UK to set up new authority to ‘chase down’ frauds Rishi Sunak (Photo by TOLGA AKMEN/AFP via Getty Images)
BRITAIN said on Wednesday (27) it will set up a new authority to crack down on financial frauds as chancellor of exchequer Rishi Sunak admitted that the government’s pandemic assistance schemes were abused.
The announcement comes amid a series of reports that economic offenders milked the government’s low-interest loan scheme at the height of Covid-19 and even attempted to smuggle money out of the UK.
While a third of the £47-billion bounce-back loan scheme, aimed at providing businesses with access to liquidity, is unlikely to be recovered, more than 10 per cent of the total amount is suspected to be lost to frauds.
“We will chase down fraudsters who rip off the taxpayer,” Sunak said as he outlined the functioning of the new Public Sector Fraud Authority, which will be operational by “July this year”.
He said the anti-fraud squad, backed by £25 million in funding, will have data analytics experts and economic crime investigators to recover money “stolen from Covid support schemes”.
It will spot suspicious companies and people seeking state contracts, the government said, adding that the counter-fraud experts will also mount mandatory inspections on Whitehall programmes to uncover vulnerabilities.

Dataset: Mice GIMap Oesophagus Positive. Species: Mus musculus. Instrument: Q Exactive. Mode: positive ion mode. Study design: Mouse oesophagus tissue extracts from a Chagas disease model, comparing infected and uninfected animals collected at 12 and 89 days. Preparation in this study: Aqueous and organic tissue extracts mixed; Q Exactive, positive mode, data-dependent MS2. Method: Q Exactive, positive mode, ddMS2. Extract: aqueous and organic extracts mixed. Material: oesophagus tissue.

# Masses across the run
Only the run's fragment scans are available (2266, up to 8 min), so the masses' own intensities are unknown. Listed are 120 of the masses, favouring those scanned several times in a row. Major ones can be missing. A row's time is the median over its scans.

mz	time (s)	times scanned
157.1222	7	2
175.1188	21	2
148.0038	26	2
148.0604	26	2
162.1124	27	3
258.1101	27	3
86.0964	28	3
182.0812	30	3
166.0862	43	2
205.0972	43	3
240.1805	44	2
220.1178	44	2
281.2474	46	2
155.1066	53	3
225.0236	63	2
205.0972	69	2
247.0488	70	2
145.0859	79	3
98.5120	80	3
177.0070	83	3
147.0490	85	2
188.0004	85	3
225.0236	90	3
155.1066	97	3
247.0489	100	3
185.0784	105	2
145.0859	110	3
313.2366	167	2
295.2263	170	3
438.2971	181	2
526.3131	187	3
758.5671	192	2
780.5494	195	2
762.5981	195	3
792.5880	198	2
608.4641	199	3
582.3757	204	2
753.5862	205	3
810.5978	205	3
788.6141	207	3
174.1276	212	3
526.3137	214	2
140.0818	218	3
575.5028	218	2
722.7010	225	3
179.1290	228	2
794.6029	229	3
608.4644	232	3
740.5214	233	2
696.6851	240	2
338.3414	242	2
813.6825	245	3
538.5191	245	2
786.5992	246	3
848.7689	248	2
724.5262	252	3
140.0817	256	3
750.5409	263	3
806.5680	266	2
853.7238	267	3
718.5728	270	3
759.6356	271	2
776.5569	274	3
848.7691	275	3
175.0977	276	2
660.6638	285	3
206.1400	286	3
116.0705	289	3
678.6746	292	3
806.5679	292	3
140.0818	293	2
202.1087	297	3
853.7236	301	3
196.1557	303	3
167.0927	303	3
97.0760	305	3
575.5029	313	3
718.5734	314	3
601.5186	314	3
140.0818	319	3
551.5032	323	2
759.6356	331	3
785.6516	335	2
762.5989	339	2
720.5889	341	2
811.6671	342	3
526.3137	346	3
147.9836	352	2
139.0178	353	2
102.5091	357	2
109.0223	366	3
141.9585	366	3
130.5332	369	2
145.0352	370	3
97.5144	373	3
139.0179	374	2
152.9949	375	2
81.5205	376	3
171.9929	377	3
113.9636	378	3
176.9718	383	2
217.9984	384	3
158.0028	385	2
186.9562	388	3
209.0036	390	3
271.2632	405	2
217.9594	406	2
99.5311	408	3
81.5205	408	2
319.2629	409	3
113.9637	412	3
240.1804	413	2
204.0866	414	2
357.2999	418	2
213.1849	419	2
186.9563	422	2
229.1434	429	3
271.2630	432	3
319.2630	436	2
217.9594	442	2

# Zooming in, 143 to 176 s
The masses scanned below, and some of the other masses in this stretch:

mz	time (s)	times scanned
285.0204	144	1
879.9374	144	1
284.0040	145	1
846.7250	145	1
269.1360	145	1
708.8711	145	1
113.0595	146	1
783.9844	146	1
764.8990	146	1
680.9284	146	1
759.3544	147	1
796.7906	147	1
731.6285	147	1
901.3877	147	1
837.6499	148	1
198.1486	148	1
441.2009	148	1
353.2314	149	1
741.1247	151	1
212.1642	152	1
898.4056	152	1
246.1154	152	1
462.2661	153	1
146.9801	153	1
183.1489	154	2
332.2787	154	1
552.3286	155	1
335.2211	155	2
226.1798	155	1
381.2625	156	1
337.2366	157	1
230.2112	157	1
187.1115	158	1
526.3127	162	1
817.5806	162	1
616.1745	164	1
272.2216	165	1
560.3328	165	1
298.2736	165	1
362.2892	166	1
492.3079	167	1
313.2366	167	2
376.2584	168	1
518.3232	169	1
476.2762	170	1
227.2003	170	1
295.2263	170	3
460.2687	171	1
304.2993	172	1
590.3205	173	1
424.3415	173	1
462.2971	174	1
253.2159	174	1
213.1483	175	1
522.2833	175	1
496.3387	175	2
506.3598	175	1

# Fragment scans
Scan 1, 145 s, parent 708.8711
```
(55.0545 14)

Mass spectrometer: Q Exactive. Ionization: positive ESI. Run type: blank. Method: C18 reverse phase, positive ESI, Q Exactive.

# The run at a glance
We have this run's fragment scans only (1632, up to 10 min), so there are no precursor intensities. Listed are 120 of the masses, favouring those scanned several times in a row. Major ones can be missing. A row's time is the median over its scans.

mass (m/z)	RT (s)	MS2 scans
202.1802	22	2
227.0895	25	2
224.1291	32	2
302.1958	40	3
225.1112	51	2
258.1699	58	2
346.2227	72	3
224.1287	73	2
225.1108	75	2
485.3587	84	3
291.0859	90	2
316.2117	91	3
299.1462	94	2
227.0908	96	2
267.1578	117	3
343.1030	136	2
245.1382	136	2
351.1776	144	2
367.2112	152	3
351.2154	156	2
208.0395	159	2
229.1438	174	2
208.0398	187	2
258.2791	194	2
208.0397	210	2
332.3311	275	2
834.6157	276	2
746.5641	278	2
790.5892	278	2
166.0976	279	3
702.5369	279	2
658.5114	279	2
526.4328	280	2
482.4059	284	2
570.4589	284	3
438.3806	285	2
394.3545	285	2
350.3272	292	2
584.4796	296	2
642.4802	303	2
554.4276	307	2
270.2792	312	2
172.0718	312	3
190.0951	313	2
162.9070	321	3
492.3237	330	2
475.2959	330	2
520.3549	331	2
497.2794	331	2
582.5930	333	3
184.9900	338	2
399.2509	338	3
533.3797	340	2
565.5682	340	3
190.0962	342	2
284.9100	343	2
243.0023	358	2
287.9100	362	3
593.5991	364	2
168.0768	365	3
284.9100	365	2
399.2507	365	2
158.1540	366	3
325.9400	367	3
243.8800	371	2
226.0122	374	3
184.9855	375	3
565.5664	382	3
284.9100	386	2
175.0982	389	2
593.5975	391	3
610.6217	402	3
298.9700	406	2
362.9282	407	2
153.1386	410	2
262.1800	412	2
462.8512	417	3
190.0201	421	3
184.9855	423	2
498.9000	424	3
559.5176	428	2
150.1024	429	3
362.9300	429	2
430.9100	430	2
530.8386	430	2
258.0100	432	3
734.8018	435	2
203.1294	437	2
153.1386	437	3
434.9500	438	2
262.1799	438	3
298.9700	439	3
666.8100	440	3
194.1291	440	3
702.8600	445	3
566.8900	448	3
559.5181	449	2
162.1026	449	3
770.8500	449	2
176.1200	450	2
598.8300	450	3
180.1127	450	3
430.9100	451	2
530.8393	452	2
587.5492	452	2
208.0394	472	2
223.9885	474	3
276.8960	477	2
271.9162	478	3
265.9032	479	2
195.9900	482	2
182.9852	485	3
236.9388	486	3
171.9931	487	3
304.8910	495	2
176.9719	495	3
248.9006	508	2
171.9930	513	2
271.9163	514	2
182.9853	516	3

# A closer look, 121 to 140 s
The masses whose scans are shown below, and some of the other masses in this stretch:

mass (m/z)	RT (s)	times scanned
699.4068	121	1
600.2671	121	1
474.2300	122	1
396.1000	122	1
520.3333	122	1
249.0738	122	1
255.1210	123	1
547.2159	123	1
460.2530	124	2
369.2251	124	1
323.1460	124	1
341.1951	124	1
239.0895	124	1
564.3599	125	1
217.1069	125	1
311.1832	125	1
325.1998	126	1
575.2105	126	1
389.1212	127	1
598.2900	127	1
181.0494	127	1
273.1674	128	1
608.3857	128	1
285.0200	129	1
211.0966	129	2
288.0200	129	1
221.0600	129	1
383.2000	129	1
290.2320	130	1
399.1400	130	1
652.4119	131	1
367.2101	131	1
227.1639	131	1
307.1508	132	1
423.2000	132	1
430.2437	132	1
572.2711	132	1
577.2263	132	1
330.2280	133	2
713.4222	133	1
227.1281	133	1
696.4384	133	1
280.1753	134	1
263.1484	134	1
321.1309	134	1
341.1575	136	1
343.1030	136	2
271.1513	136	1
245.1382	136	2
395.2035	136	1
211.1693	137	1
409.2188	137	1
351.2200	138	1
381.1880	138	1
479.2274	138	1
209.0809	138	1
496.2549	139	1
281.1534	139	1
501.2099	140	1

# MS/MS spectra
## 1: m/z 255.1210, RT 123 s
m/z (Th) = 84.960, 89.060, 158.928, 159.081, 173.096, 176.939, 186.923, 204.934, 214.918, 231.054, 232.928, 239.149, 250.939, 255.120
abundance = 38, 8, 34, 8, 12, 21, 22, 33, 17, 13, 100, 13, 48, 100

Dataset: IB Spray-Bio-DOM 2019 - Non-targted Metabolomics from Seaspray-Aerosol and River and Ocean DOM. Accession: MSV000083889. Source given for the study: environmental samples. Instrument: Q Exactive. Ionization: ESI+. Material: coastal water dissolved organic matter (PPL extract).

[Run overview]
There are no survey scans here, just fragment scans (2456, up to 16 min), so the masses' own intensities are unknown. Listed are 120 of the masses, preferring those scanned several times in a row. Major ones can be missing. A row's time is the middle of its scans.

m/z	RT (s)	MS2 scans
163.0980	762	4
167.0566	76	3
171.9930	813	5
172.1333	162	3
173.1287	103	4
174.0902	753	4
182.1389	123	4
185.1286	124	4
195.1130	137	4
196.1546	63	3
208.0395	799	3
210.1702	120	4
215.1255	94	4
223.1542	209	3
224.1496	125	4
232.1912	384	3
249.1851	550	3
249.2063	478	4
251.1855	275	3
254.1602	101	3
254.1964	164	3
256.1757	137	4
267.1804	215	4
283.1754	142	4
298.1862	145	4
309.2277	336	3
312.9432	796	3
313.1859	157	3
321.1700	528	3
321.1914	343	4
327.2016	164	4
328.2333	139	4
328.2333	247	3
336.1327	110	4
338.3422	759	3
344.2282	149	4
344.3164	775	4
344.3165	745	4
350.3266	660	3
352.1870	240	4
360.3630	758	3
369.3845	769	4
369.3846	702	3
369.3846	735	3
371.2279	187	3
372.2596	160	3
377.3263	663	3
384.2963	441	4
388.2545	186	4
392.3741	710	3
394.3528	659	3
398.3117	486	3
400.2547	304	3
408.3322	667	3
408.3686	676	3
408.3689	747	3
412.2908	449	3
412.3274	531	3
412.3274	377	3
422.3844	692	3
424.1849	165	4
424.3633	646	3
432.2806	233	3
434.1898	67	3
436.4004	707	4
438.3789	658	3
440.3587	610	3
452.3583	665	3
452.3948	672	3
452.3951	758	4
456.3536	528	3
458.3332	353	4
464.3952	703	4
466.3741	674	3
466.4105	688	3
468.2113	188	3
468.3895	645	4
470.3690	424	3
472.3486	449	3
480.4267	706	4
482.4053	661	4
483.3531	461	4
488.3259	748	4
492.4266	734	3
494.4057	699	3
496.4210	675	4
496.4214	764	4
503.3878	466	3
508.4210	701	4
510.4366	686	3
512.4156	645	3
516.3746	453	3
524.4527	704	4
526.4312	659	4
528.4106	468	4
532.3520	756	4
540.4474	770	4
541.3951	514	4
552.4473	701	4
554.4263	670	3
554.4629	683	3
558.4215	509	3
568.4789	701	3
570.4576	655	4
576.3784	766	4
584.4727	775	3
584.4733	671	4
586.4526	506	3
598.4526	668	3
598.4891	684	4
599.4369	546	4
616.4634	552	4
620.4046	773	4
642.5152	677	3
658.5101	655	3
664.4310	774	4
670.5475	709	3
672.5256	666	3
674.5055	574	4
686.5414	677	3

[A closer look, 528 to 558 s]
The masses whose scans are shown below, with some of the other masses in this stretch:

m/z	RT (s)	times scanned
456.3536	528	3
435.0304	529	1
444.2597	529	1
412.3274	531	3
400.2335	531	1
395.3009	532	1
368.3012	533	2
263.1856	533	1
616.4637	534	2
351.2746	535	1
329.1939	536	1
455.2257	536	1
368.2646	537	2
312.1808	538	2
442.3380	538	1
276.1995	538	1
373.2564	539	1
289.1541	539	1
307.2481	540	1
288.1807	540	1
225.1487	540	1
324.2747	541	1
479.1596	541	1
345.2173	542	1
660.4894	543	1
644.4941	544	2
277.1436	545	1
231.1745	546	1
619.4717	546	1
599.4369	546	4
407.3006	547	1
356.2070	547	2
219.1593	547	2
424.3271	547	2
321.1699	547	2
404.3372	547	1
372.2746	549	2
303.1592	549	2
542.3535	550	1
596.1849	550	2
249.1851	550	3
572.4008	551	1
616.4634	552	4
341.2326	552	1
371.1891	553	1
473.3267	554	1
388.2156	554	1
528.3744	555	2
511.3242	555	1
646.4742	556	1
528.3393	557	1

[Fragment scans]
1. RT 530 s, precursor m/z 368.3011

While there are several cases of the loans being misused, The Times said border control officials foiled many bids to smuggle cash out of the country.
“Border force officials have stopped people at airports across Britain carrying large amounts of money suspected from coronavirus bounce-back loans”, the newspaper said, citing a Home Office source.
Investigations are ongoing.
While the purpose of the bounce-back loan scheme was to prop up the businesses which risked collapse amid the pandemic, the report said some beneficiaries splurged the money on even gambling, cars and watches.
Businesses could borrow up to 25 per cent of their annual turnovers, subject to the limit of 50,000, some people came up with inflated figures to fraudulently secure the maximum amount. In a few cases, non-existent entities too came up with applications for the loans.
The Times investigation found that a gambler used a £50,000 loan to fund poker games after claiming his company turned over £200,000, even though he only had £2.72 in his account.
In another instance, a sandwich seller received a £35,000 loan but spent the money on his garden, gambling and a new business which collapsed in months.
There are also cases of companies’ directors diverting the loans to their personal accounts, defeating the objectives of the government.
Experts blame the abuse of the scheme on the absence of due diligence by the authorities while granting loans.
Sunak said, “People are rightly furious that fraudsters took advantage of our vital Covid support schemes, and we are acting to make sure they pay the price.”